World History: Journey Across Time, The Early Ages
After the fall of the Roman Empire, Germanic tribes established kingdoms throughout Europe. With help from monks and missionaries, the Roman Catholic Church spread Christianity across Western Europe. During the Middle Ages, invasions by Germanic tribes weakened kingdoms, and peasants looked to nobles rather than kings for protection. This shift in power created a new system called feudalism, which made Europe safer and led to the increased production of food and goods. These improvements increased trade and led to the growth of towns and cities. This growth created a need for city governments and workers groups called guilds.
After William the Conqueror was crowned king of England in 1066, the cultures of the Normans and Anglo-Saxons mixed. The power of the English king increased during the rule of Henry II. King John's abuse of power led English nobles to draft the Magna Carta and set up a Parliament, which limited the king's powers. The French created their own parliament called the Estates-General.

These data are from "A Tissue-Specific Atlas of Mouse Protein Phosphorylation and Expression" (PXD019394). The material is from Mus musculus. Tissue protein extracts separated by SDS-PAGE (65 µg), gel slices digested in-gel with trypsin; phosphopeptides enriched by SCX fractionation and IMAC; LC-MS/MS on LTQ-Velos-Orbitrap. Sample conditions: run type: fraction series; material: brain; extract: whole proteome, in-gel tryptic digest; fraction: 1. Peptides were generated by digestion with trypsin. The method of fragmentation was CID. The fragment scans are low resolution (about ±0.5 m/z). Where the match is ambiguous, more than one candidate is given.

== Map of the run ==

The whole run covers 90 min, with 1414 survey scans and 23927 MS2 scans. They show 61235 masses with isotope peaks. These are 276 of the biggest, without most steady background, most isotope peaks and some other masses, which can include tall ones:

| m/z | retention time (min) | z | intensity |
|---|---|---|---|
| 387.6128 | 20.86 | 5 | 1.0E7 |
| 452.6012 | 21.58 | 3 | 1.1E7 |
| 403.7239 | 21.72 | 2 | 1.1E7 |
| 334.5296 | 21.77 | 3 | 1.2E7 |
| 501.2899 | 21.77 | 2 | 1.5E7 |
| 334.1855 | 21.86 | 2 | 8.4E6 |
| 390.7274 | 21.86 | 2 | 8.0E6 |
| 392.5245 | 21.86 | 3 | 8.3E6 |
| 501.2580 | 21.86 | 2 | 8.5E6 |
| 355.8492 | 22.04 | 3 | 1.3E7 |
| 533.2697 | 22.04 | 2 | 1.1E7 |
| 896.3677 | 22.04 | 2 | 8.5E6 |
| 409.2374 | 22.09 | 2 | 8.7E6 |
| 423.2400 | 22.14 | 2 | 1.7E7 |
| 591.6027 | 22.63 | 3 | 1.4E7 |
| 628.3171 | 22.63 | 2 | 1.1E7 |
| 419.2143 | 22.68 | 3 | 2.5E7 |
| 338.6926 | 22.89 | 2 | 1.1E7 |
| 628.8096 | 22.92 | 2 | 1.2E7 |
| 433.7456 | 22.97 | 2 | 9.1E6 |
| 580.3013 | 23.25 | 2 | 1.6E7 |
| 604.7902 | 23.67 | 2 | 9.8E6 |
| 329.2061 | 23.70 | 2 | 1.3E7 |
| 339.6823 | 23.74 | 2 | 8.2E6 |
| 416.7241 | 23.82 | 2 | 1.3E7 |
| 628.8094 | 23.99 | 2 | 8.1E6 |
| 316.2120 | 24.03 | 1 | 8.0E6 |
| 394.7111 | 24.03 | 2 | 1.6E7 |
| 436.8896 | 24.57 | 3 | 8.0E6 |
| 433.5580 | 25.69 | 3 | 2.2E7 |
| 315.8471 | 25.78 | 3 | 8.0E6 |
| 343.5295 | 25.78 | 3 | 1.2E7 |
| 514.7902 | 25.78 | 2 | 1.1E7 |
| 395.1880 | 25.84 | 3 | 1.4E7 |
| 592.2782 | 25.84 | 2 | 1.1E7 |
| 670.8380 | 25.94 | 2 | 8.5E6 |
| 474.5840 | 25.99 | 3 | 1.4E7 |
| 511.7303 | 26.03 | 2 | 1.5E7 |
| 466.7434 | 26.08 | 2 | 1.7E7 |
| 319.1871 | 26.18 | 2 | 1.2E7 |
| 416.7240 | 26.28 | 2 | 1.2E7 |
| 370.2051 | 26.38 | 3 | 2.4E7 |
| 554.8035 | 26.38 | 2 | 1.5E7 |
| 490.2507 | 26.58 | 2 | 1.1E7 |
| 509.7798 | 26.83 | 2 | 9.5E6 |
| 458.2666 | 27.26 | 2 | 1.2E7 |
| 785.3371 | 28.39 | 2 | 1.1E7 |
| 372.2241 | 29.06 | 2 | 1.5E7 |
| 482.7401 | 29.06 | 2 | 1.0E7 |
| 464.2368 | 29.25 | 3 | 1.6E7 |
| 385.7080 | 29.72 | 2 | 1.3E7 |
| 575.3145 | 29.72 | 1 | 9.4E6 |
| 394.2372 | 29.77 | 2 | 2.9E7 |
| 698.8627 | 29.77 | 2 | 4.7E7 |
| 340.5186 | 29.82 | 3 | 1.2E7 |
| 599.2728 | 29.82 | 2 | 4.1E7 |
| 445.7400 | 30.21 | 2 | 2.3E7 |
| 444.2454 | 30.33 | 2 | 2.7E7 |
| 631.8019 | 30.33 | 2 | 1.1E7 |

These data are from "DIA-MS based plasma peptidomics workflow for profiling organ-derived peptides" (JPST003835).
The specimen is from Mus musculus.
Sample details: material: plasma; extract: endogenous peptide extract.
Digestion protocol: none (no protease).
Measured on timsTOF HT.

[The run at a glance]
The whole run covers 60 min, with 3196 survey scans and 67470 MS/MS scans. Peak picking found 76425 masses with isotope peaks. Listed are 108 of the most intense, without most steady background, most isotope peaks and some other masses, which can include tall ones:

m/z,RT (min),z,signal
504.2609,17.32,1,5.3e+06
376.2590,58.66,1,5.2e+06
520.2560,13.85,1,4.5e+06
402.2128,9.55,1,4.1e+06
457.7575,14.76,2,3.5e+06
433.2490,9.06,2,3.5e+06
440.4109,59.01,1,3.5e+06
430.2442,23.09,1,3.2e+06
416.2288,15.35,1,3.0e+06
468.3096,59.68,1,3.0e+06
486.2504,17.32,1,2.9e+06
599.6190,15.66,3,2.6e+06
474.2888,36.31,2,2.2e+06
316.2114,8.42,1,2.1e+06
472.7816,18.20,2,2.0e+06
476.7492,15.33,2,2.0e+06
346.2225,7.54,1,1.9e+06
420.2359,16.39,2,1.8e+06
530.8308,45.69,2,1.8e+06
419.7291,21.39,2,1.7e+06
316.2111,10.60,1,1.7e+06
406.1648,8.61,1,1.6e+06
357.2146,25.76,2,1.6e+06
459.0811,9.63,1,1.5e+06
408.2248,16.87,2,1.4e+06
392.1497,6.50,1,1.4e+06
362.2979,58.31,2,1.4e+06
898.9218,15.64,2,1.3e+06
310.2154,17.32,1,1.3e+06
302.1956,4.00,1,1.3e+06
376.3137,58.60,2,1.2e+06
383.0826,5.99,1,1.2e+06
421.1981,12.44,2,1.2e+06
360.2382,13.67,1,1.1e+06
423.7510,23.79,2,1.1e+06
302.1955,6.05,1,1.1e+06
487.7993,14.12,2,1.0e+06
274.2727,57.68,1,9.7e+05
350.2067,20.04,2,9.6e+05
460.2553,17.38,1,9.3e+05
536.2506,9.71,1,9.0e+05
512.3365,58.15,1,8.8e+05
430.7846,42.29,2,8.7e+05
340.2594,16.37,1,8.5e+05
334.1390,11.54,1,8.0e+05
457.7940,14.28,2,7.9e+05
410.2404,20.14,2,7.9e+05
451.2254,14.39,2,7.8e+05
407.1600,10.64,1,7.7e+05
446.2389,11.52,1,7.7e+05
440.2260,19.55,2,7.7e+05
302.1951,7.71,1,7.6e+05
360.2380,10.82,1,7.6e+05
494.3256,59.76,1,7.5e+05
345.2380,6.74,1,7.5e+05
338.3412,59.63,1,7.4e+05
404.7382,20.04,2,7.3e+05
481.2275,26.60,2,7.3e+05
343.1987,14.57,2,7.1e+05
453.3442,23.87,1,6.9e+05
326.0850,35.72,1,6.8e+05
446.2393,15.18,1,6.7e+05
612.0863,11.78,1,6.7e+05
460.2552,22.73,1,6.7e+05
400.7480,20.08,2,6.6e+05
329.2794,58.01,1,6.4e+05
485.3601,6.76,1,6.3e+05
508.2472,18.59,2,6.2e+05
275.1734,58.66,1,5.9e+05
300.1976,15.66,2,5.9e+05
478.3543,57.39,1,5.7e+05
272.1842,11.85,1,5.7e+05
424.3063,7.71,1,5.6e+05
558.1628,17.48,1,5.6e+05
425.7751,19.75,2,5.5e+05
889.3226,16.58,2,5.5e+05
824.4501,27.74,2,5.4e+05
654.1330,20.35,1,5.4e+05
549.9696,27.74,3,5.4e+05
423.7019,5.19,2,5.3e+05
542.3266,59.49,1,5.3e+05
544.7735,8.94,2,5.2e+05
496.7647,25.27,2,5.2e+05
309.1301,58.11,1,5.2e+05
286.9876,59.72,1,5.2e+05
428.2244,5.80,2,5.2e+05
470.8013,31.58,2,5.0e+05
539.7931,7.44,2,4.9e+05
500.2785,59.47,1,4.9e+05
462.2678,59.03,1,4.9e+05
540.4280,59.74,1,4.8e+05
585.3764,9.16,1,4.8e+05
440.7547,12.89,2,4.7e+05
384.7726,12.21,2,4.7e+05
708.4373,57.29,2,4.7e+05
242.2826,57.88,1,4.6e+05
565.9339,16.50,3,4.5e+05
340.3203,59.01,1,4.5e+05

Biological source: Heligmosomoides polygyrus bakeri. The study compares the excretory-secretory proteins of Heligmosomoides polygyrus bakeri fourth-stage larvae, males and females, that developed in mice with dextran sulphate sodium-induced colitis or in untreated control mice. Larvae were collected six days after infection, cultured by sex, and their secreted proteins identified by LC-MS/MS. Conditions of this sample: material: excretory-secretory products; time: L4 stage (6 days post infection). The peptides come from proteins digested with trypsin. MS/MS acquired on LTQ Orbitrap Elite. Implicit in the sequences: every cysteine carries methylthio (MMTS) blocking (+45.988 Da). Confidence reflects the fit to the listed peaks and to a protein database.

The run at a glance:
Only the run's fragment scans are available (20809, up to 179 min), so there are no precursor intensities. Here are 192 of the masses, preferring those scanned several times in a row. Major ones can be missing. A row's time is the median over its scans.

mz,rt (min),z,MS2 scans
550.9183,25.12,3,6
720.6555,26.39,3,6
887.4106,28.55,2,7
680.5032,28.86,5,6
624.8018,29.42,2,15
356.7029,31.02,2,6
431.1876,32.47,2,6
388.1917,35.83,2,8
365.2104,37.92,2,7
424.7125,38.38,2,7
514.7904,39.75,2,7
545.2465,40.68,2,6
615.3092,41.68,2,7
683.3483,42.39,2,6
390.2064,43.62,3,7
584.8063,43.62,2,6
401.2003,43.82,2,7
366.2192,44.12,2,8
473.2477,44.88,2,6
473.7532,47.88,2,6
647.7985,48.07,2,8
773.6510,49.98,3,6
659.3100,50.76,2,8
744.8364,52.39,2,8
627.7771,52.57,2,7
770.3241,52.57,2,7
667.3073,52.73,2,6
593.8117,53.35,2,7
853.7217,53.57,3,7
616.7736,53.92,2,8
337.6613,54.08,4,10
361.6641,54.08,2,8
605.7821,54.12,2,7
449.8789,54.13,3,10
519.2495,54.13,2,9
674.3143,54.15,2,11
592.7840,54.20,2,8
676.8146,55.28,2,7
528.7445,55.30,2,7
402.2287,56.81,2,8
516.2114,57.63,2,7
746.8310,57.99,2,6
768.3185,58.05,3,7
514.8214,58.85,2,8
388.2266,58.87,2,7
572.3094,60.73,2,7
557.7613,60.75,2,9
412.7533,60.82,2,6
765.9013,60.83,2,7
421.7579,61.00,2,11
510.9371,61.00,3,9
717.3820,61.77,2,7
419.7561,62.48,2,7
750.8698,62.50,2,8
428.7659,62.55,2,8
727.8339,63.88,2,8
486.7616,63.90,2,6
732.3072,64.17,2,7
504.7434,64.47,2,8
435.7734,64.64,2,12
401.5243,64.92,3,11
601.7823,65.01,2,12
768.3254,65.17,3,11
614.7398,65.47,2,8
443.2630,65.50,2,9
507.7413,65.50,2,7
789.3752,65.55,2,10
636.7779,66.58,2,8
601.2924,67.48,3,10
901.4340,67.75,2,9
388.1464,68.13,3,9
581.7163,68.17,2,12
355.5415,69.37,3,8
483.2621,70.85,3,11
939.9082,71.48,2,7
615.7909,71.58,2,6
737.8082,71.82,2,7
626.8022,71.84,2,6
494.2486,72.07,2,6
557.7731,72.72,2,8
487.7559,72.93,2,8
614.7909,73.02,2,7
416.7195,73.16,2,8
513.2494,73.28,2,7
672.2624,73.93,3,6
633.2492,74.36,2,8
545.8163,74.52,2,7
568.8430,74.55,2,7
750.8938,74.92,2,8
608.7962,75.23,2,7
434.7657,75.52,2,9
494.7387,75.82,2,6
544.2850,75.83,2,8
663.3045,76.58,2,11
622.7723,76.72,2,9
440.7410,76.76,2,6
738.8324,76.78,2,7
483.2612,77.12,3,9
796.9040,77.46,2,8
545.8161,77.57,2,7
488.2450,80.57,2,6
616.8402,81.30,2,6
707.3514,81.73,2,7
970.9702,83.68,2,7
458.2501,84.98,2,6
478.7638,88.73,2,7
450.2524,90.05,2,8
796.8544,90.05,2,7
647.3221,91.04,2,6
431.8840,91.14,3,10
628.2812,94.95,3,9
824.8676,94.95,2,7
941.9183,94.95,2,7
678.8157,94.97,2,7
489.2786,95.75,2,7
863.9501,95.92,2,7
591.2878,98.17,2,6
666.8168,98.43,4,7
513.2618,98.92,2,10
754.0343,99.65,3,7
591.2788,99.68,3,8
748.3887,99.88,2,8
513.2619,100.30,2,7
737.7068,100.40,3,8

After the Mongols destroyed the Kievan Rus, the Slavs rebuilt the city of Moscow and founded a new Russian state headed by a czar. The city became the headquarters of the Eastern Orthodox Church and grew wealthy from trade.
In 1071 Muslim Turks defeated the Byzantines. Europe responded to the Byzantine emperor's cries for help with a series of Crusades. European crusaders captured Jerusalem, but despite early victories, and more than 200 years of fighting, the last Christian city fell to the Muslims in 1291. The Crusades positively impacted Europe by breaking down feudalism and increasing trade.
As a strong wave of religious zeal swept across Western Europe, monasteries were built and new religious orders were founded. The Catholic Church played an important role in the daily lives of medieval Europeans. Church leaders wanted all Europeans to accept its teachings and used its power to stop heresy. During the Middle Ages, anti-Semitism was very strong, and European rulers forced Jews to leave their countries.
As governments and economies grew stronger, medieval Europeans felt more secure. Trade, banking, and business prospered. The Church and government leaders supported learning and the arts. Universities were founded to educate and train scholars who studied law, medicine, and theology. After reaching a high point in the 1300s, Europe was hit with a terrible plague that killed millions and disrupted Europe's economy. Western Europe was further devastated by war. The French and English engaged in the Hundred Years' War. In the Reconquista, Spain and Portugal struggled against the Muslims to win back the Iberian Peninsula.